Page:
Cuthona nana

(Alder & Hancock, 1842)

The translucent white body may reach 28 mm in length (slightly larger in Arctic specimens). The body colour is white or pale yellow while the cerata contain brown, orange or rose-red digestive lobules. Animals taken from female colonies of the prey, the athecate hydroid Hydractinia echinata , are usually darker than those from male colonies in which the male gonozoids are colourless. On either side of the body there are over twenty oblique, irregular rows of cerata, arranged in up to 16 clusters. A total of 279 cerata were counted in an 18 mm preserved specimen. Epidermal glands are usually visible as minute white specks, becoming more concentrated towards the ceratal apices (C. nana).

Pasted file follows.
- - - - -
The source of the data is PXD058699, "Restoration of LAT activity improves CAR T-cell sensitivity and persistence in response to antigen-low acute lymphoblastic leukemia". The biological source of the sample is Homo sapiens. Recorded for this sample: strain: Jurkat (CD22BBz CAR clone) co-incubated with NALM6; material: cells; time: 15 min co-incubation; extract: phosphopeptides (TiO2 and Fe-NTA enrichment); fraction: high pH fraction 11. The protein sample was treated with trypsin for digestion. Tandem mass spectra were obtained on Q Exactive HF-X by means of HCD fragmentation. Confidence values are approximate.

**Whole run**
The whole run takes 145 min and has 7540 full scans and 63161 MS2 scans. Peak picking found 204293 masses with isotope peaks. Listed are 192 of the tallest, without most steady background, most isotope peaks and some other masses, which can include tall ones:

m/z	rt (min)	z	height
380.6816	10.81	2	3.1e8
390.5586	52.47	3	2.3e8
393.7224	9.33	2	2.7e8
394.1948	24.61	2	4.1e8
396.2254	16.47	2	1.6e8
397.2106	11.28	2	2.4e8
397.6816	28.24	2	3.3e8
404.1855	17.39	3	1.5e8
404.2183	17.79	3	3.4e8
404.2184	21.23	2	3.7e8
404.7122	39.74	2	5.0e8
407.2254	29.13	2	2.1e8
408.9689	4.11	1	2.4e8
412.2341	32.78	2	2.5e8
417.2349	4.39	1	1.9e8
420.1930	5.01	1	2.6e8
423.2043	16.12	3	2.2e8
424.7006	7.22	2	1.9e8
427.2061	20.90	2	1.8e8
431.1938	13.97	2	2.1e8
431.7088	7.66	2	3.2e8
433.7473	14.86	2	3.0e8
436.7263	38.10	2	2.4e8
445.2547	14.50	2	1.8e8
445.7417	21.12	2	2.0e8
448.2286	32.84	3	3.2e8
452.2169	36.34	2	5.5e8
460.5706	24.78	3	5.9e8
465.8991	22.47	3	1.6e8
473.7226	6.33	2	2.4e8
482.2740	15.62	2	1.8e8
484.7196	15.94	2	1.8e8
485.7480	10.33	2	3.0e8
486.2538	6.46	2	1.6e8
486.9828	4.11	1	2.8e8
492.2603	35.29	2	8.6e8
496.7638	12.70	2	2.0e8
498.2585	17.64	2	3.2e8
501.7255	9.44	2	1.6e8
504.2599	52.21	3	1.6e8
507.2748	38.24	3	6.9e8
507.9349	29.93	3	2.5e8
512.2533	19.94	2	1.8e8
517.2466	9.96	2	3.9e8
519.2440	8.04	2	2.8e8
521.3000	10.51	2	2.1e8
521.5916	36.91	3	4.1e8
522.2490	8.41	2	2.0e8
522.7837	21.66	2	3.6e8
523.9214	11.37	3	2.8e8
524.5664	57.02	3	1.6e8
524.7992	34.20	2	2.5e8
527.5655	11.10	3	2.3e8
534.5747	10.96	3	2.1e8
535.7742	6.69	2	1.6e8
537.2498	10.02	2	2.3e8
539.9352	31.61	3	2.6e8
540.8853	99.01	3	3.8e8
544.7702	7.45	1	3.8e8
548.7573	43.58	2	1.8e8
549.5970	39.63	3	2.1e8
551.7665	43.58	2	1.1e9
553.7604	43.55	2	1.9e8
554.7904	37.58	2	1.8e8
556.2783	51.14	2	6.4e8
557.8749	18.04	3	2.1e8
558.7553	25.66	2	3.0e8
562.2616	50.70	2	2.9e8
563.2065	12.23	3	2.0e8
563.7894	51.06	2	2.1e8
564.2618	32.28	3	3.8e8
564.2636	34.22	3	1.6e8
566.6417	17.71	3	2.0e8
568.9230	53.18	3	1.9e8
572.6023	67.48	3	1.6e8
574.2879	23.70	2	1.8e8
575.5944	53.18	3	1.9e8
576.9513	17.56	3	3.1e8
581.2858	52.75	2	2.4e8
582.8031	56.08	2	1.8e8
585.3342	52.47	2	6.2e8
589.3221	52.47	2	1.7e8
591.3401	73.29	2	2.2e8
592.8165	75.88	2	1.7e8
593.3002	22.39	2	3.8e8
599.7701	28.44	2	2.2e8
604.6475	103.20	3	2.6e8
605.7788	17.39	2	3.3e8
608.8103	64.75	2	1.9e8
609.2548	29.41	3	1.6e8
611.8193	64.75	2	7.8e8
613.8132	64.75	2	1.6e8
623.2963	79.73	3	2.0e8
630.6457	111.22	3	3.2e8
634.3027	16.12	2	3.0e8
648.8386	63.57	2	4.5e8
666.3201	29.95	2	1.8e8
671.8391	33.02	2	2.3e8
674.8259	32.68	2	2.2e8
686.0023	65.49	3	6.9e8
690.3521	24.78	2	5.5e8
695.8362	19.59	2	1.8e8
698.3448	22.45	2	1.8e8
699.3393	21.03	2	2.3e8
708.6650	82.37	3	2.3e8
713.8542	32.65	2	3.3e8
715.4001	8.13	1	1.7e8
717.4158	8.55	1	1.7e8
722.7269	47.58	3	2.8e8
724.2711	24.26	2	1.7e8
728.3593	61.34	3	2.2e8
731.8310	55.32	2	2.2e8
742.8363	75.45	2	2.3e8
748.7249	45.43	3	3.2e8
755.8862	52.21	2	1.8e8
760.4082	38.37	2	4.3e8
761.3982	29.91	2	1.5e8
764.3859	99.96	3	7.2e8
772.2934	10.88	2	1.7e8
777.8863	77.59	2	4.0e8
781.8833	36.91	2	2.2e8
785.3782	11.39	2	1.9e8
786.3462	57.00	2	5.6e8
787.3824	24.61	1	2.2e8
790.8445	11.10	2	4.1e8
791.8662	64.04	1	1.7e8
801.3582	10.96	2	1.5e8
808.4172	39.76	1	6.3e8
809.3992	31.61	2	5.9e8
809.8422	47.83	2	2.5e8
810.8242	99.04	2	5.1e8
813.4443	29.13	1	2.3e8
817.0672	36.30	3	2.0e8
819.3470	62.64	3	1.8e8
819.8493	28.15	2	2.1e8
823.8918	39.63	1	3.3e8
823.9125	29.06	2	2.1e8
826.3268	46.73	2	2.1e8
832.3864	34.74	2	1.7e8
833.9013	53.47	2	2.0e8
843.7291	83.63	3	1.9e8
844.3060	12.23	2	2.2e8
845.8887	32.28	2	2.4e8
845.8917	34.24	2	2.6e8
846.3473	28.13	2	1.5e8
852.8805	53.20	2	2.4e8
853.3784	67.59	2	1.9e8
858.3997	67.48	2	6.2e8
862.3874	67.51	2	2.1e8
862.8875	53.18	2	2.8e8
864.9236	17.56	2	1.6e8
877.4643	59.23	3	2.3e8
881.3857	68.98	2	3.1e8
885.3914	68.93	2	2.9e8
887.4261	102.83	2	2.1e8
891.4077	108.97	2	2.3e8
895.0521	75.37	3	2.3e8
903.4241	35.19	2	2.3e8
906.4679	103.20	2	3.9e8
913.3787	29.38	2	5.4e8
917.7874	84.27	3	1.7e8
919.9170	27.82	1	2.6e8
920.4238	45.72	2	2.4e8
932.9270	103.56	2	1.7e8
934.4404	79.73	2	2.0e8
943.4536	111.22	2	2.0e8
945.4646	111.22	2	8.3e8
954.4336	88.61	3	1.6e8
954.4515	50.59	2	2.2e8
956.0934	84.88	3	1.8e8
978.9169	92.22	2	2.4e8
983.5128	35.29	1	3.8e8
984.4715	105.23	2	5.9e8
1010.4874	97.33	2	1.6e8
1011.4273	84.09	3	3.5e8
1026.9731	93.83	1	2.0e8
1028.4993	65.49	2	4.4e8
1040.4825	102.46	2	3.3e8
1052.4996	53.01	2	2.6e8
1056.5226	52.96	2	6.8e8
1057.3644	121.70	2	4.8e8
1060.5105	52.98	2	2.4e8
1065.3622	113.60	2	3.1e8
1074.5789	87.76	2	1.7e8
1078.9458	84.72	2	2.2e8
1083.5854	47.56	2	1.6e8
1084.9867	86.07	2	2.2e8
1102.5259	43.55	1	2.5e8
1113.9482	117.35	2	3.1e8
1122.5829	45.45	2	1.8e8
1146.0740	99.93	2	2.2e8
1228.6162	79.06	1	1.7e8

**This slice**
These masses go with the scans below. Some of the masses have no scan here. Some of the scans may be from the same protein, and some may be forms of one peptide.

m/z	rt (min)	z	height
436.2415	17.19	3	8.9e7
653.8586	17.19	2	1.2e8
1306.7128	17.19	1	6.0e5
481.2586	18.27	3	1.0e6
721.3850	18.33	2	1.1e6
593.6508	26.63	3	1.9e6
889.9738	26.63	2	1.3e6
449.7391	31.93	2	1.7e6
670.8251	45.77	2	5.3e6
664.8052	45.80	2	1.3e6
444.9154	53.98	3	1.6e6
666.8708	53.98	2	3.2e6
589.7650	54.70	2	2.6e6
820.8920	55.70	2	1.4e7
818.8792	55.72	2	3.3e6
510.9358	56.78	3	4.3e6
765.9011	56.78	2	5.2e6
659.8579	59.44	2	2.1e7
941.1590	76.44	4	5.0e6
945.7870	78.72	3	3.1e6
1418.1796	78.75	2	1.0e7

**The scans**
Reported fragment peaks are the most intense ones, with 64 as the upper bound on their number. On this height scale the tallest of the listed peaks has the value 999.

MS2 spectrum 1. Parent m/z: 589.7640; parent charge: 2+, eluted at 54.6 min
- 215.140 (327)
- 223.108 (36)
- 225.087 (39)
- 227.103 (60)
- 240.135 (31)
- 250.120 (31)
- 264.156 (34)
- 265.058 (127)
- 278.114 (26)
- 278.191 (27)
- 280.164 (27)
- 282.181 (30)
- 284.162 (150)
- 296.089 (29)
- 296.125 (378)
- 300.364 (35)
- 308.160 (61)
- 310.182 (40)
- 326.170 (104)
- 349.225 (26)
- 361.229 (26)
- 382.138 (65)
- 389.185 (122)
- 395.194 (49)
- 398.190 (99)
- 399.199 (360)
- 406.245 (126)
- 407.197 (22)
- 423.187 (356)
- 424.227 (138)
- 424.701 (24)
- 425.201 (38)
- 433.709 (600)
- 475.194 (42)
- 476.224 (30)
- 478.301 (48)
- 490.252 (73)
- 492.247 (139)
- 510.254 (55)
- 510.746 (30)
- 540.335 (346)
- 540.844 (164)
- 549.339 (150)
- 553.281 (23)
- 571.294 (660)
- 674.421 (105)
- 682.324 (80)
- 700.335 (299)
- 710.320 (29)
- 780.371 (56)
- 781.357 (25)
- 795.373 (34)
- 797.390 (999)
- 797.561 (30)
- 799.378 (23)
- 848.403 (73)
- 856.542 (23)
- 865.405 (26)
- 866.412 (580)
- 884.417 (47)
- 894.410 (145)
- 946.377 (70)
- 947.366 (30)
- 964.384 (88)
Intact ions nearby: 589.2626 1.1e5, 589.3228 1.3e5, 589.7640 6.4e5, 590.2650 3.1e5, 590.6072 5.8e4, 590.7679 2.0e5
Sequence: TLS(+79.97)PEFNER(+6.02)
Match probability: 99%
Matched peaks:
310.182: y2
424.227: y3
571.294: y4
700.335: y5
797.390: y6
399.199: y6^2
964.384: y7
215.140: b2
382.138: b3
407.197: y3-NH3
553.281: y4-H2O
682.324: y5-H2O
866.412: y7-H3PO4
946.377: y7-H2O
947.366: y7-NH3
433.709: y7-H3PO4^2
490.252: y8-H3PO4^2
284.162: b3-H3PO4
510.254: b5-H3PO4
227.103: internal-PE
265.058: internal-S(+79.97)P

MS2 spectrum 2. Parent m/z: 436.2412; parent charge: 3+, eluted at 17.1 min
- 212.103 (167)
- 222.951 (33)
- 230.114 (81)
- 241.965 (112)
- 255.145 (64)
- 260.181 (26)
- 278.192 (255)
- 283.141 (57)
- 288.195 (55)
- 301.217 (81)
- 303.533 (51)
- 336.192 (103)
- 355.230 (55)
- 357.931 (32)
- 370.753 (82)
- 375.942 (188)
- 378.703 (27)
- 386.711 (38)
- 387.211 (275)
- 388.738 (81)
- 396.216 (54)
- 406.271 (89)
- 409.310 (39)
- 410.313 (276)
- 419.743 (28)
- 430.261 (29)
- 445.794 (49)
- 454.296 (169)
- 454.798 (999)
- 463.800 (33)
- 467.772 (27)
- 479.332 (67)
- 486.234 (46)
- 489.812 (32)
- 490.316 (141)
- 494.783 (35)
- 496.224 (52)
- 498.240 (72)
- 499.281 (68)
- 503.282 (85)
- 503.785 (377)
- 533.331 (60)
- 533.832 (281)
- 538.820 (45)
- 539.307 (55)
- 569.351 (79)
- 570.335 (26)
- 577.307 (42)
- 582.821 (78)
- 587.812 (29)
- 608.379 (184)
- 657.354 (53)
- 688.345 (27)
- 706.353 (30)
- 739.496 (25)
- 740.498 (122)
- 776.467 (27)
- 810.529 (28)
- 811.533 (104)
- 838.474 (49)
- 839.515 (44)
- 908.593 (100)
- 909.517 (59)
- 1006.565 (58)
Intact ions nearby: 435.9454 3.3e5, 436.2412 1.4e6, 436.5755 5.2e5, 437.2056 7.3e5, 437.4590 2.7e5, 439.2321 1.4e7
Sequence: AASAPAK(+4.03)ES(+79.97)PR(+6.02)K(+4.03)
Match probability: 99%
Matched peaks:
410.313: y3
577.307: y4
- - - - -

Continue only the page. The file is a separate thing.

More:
As indicated above, the diet consists of the hydroid Hydractinia , epizoitic on hermit (or spider) crab shells, usually found in the British Isles in sheltered shallow waters having full salinity.

C. nana has a boreo-arctic range, from Brittany to Norway, W. Greenland and the north east seaboard of America as far south as New Hampshire (Distr. C. nana).